The rise and rise of supergiant rounds

The rise and rise of supergiant rounds
From TechCrunch - February 25, 2018

With more money flowing into a shrinking number of deals, the average startup funding round is getting bigger. And its not by a small margin, either. Supergiant funding rounds are coming to dominate the funding landscape at all stages.

Although a lot of attention has been paid to huge funding rounds at the later stagein particular, therecent spateofmega-roundsledby SoftBanks $100 billion Vision Fund outsized rounds abound at all stages.Crunchbase Newshas also explored some of thesmallest funding rounds startups raise. But up to this point, we havent taken a look at big rounds at early stages. And this is a somewhat glaring omission, because seed and early-stage funding rounds make upthe surpassing majority of deal volume around the world.

If youll forgive the pun, its kind of a big deal.

Today, were going to take a look at this growing phenomenon, what it means and what might be happening under the hood in supergiant seed rounds.

The rise and rise of supergiant rounds

In this section, were going to zip through a fairly large amount of funding data rather quickly. The exact numbers are less important than the overall trends they indicate. To wit, that both middle-of-the-road rounds and their supergiant counterparts alike have grown significantly in size over the past decade.

But before showing the charts and analyzing the data behind them, allow us a second to explain what, exactly, were talking about when we talk about supergiant rounds.

For our purposes here, weve borrowed the term supergiant from astronomy.Supergiant stars, as the name may suggest, are some of the most massive and luminous celestial bodies in the universe. Similarly, the supergiant funding rounds were examining here are among the largest raised by startups, and theyre the rounds that grab the most headlines.

Hunting for giants

We define the set of supergiant rounds as the top 10 percent of deals struck for each round type, by year. So, for example, if there were 5,000 seed rounds closed in a given year, the supergiants would be the top 500 seed roundsranked by the amount of money raisedfor that year. Likewise, if there were 1,500 Series A rounds closed in that same year, wed call the 150 largest Series A rounds supergiants, as well.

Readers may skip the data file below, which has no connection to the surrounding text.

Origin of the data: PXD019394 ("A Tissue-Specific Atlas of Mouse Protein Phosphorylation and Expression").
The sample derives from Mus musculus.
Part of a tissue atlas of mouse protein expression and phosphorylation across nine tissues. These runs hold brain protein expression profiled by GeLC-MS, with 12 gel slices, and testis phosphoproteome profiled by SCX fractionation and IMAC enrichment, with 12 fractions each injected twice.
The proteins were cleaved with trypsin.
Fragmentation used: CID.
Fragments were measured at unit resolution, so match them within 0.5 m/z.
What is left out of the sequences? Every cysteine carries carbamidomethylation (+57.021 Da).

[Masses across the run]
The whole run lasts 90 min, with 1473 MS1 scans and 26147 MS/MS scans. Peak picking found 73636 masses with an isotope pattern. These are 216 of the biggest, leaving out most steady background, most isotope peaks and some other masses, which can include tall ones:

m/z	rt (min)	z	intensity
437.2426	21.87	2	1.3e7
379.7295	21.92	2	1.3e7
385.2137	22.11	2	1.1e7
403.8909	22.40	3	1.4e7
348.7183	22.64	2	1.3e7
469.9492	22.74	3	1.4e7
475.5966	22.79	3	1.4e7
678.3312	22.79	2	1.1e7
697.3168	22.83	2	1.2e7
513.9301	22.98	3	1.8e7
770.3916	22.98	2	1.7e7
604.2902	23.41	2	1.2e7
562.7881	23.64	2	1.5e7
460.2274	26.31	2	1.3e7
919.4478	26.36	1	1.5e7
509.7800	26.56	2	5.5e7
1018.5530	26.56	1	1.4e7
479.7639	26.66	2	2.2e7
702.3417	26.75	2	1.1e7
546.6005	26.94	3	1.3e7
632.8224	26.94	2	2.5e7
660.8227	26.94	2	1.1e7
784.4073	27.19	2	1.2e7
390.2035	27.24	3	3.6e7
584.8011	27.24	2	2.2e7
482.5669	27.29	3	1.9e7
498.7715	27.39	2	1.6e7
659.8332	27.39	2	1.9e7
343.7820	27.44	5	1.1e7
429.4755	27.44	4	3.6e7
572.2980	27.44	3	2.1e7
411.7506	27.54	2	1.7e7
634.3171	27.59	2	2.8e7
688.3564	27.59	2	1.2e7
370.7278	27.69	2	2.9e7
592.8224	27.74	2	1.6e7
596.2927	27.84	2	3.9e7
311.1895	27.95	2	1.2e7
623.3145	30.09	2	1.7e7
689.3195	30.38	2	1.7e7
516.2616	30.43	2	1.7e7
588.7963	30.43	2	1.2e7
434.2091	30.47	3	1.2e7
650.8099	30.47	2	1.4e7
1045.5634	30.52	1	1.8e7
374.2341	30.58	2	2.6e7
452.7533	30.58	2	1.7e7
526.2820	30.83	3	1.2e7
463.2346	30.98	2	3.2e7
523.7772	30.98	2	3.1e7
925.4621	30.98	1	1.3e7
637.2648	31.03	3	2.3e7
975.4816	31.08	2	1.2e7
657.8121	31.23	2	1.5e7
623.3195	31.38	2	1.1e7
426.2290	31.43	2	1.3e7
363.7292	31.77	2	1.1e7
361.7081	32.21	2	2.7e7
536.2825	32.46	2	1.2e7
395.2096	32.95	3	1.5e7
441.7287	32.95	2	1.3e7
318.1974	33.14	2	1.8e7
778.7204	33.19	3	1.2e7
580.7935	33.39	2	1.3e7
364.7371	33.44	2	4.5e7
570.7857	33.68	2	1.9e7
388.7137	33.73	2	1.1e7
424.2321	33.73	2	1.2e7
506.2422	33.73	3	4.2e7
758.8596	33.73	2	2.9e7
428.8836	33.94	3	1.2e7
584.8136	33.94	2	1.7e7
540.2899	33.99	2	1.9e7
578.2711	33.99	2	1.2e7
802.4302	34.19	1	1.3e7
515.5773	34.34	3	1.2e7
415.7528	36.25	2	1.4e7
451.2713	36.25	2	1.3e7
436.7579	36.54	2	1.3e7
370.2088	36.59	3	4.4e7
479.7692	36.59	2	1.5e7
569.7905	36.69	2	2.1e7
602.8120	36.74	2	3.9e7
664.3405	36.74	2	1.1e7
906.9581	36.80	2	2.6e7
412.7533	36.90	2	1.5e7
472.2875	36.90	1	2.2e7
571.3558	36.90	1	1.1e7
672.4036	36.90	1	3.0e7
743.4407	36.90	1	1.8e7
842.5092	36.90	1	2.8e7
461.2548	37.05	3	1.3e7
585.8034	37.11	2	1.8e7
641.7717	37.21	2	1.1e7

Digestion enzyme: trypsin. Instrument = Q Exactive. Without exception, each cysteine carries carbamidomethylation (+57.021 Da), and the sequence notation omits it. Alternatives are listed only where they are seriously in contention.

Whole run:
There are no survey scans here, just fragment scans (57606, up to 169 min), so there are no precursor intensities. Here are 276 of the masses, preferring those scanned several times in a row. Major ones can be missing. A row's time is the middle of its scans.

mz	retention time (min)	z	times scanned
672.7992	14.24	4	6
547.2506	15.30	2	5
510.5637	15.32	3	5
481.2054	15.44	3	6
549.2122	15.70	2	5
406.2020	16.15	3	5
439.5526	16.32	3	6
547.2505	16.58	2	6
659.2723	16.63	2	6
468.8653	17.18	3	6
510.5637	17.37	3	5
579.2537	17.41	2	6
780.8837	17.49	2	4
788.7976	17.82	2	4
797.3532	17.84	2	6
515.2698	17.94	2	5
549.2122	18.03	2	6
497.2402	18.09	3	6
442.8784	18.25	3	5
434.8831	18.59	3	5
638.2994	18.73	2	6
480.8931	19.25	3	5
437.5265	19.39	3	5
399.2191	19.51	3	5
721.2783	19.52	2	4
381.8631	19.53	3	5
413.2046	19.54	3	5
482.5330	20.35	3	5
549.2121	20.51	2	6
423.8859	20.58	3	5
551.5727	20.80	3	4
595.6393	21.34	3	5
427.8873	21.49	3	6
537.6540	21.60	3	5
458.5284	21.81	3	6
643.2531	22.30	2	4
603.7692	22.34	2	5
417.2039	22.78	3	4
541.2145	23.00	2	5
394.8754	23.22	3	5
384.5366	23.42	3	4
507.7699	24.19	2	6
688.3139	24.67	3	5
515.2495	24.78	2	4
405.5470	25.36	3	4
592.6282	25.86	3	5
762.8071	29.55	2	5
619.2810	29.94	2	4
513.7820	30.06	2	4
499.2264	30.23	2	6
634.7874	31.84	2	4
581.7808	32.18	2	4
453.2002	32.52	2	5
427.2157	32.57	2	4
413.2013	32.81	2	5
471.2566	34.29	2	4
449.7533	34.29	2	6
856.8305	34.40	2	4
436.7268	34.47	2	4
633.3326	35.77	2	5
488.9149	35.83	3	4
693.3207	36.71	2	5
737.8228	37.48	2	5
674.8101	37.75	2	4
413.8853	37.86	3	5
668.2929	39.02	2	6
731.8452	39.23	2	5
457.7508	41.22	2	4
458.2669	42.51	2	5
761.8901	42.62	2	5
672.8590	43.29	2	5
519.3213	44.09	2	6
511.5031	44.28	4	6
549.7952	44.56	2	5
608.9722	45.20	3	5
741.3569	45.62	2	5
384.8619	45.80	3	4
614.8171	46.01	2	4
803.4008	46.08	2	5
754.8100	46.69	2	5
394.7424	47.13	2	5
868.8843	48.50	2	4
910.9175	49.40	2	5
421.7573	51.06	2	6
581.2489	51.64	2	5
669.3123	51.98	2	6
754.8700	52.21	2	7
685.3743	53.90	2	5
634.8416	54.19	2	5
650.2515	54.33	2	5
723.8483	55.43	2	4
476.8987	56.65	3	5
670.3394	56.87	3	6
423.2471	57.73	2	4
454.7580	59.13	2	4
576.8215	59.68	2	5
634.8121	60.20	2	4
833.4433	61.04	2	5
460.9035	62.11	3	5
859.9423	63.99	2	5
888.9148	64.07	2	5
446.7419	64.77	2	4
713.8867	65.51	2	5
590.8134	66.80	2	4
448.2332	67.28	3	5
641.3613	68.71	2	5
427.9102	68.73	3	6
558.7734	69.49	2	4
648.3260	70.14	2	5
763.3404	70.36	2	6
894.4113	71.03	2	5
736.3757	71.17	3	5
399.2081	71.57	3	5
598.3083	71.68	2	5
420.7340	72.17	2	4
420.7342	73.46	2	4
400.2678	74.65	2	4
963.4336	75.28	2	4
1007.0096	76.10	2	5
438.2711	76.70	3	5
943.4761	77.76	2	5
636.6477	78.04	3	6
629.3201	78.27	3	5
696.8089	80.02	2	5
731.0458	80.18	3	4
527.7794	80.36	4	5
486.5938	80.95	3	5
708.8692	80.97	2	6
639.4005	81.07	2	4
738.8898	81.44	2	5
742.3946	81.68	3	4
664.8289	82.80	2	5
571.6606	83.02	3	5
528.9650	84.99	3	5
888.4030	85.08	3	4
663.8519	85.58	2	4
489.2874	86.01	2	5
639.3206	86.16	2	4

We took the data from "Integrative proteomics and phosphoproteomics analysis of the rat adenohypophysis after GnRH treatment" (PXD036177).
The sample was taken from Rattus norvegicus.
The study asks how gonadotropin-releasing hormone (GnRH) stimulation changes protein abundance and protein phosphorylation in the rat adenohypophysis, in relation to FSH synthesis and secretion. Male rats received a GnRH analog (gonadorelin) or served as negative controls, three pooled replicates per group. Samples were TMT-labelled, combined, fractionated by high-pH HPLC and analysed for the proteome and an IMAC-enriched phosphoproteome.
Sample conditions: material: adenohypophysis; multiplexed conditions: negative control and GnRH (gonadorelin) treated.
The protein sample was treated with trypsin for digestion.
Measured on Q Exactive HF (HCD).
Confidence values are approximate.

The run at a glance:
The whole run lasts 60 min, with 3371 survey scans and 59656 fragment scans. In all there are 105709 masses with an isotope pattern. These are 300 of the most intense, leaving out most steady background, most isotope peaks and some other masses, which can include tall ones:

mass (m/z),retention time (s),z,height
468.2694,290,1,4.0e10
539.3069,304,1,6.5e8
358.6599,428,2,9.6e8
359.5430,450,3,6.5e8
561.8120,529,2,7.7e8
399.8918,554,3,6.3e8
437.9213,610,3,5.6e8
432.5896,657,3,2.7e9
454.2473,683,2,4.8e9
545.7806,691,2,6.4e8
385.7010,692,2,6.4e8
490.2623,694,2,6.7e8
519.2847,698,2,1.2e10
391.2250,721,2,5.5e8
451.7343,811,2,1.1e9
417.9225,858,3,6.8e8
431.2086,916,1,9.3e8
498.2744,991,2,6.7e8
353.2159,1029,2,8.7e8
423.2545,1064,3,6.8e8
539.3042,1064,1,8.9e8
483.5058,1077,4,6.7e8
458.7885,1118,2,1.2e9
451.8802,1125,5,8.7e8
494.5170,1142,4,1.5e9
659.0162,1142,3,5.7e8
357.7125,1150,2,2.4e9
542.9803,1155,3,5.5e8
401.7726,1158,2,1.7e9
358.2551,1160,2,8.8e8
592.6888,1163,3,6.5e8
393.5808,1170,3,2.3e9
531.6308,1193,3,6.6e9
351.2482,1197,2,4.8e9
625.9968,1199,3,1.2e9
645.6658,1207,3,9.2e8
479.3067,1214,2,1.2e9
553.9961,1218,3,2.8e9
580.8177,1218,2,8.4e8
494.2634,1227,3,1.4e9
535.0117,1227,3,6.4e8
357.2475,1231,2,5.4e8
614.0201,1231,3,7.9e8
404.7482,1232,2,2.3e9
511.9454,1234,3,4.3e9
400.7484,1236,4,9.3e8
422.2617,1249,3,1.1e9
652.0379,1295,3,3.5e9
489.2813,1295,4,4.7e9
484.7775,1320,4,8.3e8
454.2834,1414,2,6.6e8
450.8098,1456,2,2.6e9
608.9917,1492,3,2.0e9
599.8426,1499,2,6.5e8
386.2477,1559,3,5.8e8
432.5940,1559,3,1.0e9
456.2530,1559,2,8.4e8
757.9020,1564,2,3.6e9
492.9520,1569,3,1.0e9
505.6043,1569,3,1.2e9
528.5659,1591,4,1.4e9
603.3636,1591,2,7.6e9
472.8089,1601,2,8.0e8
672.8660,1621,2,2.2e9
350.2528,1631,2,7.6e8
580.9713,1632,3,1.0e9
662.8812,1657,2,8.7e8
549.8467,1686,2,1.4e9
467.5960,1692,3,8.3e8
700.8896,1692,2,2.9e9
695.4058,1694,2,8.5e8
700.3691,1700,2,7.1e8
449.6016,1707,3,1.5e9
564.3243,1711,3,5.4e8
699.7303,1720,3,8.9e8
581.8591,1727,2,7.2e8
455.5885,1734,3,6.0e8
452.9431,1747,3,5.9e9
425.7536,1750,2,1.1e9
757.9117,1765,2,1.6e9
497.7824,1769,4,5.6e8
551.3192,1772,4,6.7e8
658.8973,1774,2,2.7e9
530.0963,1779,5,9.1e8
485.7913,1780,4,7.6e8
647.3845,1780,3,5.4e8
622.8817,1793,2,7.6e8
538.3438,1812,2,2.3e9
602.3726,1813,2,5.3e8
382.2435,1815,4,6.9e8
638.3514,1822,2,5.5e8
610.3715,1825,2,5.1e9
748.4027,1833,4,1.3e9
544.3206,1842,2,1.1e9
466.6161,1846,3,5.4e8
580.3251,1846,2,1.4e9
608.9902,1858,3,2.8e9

The following analysis is based on a data set ofmore than 44,000 seed, angel, SeriesA, Series B, Series C and Series D rounds raised by startups headquartered in the U.S. and Canada between 2008 and mid-February 2018. Well compare the average size of supergiant rounds against atrimmed averageof round sizes, which doesnt include the toporbottom 10 percent of rounds.

Why go with a trimmed average? We want to exclude the supergiant rounds because theyd artificially skew the general average upward, but by the same token, we want to filter out the smallest rounds (like this listed $33,000 Series B, for example) that would artificially skew figures lower. To reiterate, by comparing an average of the median 80 percent rounds to the average of the top 10 percent of rounds, well be able to see how supergiant round sizes related to those in the middle of the road over the past decade.

Our primary focus here will be deals from the earliest stagesseed and angel, Series A and Series Bbut well get into some findings from later stages, too. Lets start with the earliest rounds and move later from there. And once weve shown the data, well share some observations gleaned from it.

Seed and angel rounds

Forthe approximately 24,600 seed and angel rounds we analyzed, we found that the size of both middle-of-the-road and supergiant rounds have grown significantly over the past decade, as the chart below shows.

The size of middle-of-the-road seed and angel rounds grew by roughly 145 percent over the course of the last 10 years, and supergiant rounds are just under 63 percent larger than the supergiant average from a decade ago.

Andin what will become a common refrainthe companies that raised these large rounds are primarily located in just a few cities.

A majority of supergiant seed and angel rounds were raised bystartups based in the SF Bay Areaand New York City. Lets see if the same pattern occurs at Series A.

Series A rounds

Like with seed and angel rounds, the chart below aggregates data fromnearly 10,000 roundsand shows how much Series A rounds have grown over the past decade.

The size of supergiant Series A rounds grew by a similar amount to middle-of-the-road seed and angel deals, increasing by 140 percent over the course of the last 10 years. More pedestrian Series A rounds are just under 130 percent larger, up from a trimmed average of $4.93 million in 2008 to $11.29 million in 2018, year to date.

The distribution of startups raising supergiant Series A rounds is similar to even earlier-stage counterparts.

Series B rounds

The pie shrinks as the middle grows

Higher growth rates amongst middle-of-the-road rounds

Growing geographic concentration of supergiant rounds

The growing dominance of supergiant rounds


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